BEIRUT (AP) — Turkish troops and allied Syrian opposition fighters have begun a siege of the Syrian Kurdish-held town of Afrin, the Turkish military said Tuesday, marking a significant advance in Ankara’s seven-week operation that also encircled hundreds of thousands of civilians.
The military said in a brief statement that the siege of Afrin, the main town in the enclave of the same name, had begun on Monday. It said the military took control of “critical areas” of the town but did not provide details.
Thousands of people started to flee Afrin on Monday as the Turkish troops got closer to the town, heading toward nearby areas controlled by the Syrian government.
Turkey launched a military offensive into the border enclave on Jan. 20 to drive out Syrian Kurdish forces that it considers to be “terrorists” and an extension of Kurdish rebels fighting inside Turkey.
Meanwhile Monday, dozens of civilians evacuated the rebel-held Damascus suburb of eastern Ghouta, arriving on foot and in buses to an army checkpoint set up by the Syrian and Russian militaries.
Russian news agencies said at least 100 civilians have been evacuated from eastern Ghouta, including 20 women and children. The Syrian government and the Russian military have set up a corridor outside eastern Ghouta to arrange the evacuation from the area, which is home to some 400,000 people.
Syrian government forces have split eastern Ghouta into three separate rebel-held pockets amid rapid advances in the past few days, dealing a major blow to the rebels.
The largest rebel group in eastern Ghouta, the Army of Islam, vowed in a statement to stay in the area and fight advancing government forces until the end.
The Army of Islam’s statement came hours after it said it had reached an agreement with government-allied Russian forces to evacuate the wounded from the enclave. Its statement said the deal with the Russians was reached through the United Nations.
Syrian TV showed some people arriving at the Wafideen crossing with government-held territory, including a man walking on crutches and a woman who said she has been waiting for more than a year to evacuate her sick child.
The TV also showed an older man being carried while on a wheel chair before boarding an ambulance. Another woman was held as she could hardly walk.
Hamza Bayraqdar, Army of Islam’s chief military spokesman, said in a video statement posted online that “our revolutionary ideology does not allow us to sell the blood of the holy warriors who liberated Ghouta.”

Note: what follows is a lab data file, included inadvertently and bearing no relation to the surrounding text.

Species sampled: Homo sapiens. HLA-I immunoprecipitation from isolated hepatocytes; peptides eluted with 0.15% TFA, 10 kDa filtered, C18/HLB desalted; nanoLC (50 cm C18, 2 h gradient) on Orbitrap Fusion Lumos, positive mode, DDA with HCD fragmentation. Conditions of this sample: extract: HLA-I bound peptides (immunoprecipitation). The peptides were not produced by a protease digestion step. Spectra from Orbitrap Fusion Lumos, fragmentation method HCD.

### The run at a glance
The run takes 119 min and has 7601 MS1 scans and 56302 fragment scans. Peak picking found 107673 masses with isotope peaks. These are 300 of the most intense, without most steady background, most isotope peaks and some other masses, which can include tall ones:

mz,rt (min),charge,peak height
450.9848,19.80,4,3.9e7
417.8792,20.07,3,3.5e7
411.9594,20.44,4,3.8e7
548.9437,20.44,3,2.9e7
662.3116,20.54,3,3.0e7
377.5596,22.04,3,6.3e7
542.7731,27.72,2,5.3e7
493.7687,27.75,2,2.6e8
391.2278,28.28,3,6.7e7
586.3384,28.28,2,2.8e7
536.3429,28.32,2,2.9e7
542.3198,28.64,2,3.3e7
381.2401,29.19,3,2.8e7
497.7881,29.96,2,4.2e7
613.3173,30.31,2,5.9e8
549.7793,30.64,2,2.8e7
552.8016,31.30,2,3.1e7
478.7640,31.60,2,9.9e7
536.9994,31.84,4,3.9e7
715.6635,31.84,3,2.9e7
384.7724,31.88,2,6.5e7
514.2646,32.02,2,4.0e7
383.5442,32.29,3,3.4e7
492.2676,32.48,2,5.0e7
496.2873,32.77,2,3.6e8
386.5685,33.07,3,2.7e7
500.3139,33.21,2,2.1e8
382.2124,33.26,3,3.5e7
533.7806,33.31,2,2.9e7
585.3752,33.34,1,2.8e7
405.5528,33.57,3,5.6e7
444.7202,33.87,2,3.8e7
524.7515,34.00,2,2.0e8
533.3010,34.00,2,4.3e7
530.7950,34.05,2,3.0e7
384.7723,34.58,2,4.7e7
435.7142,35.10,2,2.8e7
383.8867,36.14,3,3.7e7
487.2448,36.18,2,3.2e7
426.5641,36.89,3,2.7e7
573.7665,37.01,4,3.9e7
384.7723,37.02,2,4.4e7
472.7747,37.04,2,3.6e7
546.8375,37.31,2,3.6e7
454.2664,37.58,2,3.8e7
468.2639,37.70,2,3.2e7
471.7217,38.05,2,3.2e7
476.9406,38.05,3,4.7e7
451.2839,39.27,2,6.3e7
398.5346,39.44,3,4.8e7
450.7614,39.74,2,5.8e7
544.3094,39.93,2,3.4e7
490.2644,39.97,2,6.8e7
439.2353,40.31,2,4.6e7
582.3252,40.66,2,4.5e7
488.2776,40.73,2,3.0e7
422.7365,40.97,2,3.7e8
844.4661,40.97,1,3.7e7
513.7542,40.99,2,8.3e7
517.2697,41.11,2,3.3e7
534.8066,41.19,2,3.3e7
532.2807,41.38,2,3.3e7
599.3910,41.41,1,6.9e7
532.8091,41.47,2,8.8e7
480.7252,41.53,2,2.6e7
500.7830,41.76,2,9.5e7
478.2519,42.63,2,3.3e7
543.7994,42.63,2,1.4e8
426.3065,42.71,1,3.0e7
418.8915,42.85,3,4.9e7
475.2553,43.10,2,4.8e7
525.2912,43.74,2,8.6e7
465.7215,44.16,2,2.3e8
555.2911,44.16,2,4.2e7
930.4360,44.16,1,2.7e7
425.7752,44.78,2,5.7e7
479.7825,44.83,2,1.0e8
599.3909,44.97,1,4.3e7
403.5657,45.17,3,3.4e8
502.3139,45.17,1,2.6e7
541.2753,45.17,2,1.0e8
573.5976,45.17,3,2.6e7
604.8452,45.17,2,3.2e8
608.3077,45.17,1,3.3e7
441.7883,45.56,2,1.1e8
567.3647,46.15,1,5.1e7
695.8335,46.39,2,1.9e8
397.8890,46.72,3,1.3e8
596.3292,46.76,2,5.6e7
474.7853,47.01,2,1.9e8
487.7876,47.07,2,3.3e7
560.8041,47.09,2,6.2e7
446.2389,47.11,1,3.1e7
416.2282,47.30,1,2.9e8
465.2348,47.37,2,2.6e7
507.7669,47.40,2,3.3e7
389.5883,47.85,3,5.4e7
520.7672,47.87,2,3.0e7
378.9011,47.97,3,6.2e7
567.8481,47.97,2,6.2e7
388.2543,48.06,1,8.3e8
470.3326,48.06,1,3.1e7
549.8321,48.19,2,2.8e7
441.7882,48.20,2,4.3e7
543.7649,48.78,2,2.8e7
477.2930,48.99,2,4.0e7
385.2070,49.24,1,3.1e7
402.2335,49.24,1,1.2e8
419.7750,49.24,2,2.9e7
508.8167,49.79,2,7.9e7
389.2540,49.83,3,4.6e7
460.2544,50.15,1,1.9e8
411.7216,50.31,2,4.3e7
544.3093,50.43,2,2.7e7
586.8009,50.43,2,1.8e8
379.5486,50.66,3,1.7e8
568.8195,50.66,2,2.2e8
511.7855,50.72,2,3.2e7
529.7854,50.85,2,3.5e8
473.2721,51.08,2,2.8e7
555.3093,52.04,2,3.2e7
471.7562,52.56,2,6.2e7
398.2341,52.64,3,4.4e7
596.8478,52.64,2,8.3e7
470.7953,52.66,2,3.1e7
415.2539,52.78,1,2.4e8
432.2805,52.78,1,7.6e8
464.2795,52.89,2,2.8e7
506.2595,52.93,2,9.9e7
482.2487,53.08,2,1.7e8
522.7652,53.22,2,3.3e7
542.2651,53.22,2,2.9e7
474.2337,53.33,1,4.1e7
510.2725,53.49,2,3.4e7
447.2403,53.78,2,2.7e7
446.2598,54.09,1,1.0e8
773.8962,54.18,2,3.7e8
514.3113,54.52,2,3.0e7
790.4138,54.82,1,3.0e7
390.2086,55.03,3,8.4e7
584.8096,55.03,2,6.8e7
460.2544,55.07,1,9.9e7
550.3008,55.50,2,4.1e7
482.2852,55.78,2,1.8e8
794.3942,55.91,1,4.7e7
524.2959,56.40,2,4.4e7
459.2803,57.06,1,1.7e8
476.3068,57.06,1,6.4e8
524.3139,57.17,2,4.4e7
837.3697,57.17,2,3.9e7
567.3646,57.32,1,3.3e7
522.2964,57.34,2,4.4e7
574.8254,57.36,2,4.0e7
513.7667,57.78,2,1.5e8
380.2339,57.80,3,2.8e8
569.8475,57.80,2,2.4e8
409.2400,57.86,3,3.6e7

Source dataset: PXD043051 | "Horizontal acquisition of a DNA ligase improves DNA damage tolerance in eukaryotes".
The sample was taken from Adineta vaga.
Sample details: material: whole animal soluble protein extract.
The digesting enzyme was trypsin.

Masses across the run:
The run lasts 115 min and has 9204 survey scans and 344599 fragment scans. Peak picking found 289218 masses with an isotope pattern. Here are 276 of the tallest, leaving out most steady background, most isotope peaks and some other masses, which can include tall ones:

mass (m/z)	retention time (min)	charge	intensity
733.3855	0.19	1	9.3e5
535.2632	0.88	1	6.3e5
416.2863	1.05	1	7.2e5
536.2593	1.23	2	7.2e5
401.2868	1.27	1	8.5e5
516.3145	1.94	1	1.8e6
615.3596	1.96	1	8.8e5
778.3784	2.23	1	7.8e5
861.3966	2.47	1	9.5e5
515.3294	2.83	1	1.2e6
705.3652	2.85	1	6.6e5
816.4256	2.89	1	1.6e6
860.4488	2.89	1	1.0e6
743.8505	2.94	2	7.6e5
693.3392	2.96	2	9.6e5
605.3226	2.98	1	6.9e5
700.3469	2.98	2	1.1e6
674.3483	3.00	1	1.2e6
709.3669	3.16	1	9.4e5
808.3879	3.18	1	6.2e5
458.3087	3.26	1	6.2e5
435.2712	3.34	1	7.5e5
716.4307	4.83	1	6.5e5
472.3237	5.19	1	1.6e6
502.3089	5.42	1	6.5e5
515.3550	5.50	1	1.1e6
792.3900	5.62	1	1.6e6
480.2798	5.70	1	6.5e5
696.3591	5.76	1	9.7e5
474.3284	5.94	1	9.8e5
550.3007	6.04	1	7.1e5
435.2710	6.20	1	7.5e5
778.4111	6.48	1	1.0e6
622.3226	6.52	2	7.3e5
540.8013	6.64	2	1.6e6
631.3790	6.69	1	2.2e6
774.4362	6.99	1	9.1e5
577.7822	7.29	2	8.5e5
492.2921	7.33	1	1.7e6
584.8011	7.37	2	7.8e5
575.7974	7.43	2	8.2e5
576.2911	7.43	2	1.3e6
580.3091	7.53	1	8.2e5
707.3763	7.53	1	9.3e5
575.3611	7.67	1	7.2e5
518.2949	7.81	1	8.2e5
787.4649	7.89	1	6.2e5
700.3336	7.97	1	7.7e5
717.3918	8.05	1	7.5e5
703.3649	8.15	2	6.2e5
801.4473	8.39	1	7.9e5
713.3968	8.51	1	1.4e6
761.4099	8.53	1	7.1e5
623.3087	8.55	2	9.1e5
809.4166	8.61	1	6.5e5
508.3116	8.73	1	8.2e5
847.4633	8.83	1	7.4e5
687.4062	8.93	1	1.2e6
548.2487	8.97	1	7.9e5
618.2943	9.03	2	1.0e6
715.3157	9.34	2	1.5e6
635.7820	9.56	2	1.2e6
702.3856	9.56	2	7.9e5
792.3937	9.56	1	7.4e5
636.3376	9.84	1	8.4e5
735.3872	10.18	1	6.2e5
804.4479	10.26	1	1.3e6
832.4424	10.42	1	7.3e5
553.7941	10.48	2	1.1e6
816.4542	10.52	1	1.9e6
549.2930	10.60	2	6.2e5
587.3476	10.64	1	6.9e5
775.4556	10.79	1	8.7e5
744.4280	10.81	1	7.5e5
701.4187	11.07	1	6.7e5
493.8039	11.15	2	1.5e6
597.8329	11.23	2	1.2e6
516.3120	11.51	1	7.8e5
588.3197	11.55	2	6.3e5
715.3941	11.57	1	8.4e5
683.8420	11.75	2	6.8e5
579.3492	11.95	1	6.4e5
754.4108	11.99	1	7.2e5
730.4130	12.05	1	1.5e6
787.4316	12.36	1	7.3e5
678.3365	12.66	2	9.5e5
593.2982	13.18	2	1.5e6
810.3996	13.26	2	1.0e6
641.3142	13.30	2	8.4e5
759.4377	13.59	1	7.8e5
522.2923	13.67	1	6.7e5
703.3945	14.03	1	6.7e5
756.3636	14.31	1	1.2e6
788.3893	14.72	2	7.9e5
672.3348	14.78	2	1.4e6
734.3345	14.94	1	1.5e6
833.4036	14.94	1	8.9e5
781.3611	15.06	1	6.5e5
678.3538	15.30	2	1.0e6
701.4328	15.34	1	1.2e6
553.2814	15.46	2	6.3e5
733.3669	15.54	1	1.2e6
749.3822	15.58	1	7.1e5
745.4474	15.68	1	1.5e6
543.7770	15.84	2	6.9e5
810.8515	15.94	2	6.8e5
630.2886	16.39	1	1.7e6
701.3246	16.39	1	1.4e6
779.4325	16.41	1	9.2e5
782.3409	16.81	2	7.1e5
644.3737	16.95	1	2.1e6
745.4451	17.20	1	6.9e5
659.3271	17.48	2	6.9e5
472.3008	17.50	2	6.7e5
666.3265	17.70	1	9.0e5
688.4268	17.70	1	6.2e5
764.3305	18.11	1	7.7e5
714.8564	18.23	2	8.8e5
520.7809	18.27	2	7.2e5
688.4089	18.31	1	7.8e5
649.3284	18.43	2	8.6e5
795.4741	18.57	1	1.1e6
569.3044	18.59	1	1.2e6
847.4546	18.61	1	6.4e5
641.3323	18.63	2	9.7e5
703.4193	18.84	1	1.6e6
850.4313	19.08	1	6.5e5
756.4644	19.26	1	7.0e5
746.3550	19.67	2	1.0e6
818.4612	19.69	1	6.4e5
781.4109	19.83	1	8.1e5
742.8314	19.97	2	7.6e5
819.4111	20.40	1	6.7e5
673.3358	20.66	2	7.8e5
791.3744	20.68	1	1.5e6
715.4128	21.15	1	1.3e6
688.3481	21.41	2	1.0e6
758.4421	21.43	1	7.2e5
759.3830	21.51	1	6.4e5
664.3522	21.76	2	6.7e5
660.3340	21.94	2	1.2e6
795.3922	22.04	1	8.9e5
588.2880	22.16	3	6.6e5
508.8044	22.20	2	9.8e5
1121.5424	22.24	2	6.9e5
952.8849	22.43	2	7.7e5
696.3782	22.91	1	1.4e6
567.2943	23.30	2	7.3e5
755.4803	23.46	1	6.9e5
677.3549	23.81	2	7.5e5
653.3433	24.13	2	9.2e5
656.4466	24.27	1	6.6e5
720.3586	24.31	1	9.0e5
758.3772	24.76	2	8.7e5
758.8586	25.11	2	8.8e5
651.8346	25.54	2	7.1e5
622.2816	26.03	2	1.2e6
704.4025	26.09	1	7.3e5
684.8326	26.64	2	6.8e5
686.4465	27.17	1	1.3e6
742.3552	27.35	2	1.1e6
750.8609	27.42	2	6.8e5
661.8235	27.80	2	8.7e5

Speaking if his fighters, he added that “we will stay in our Ghouta to defend it until we achieve one of two good things,” he said using an Islamic term that means either “victory or martyrdom.”
Eastern Ghouta’e residents have survived harsh condition because of bombardment and lack of food due to a monthslong government siege. Opposition activists say that since the latest wave of bombings and the government ground offensive began, more than 1,100 civilians have been killed in the enclave.
The Observatory and the opposition’s Syrian Civil Defense reported a wave of airstrikes and shelling Tuesday morning on the towns of Saqba, Jisreen, and Kfar Batna, killing and wounding more than 20 people.
The Observatory said evacuations of insurgents and their families began from another rebel-held pocket, south of Damascus. It said hundreds of fighters and their families began leaving on board buses from the neighborhood of Qadam toward the rebel-held province of Idlib in northwestern Syria.
It said the government reached an agreement with rebels in Qadam to evacuate the area recently.
The move appears to have angered the Islamic State group, which controls two areas adjacent to Qadam. IS attacked areas that were evacuated by the rebels and handed over to Syrian troops, the Observatory said.
IS issued a statement saying its fighters attacked Syrian army positions — ones that the army had taken from the rebels — in Qadam, inflicting casualties among the troops.
The article was written by BASSEM MROUE and SUZAN FRASER, AP writers. Fraser reported from Ankara, Turkey. Associated Press writer Maamoun Youssef in Cairo contributed to this report.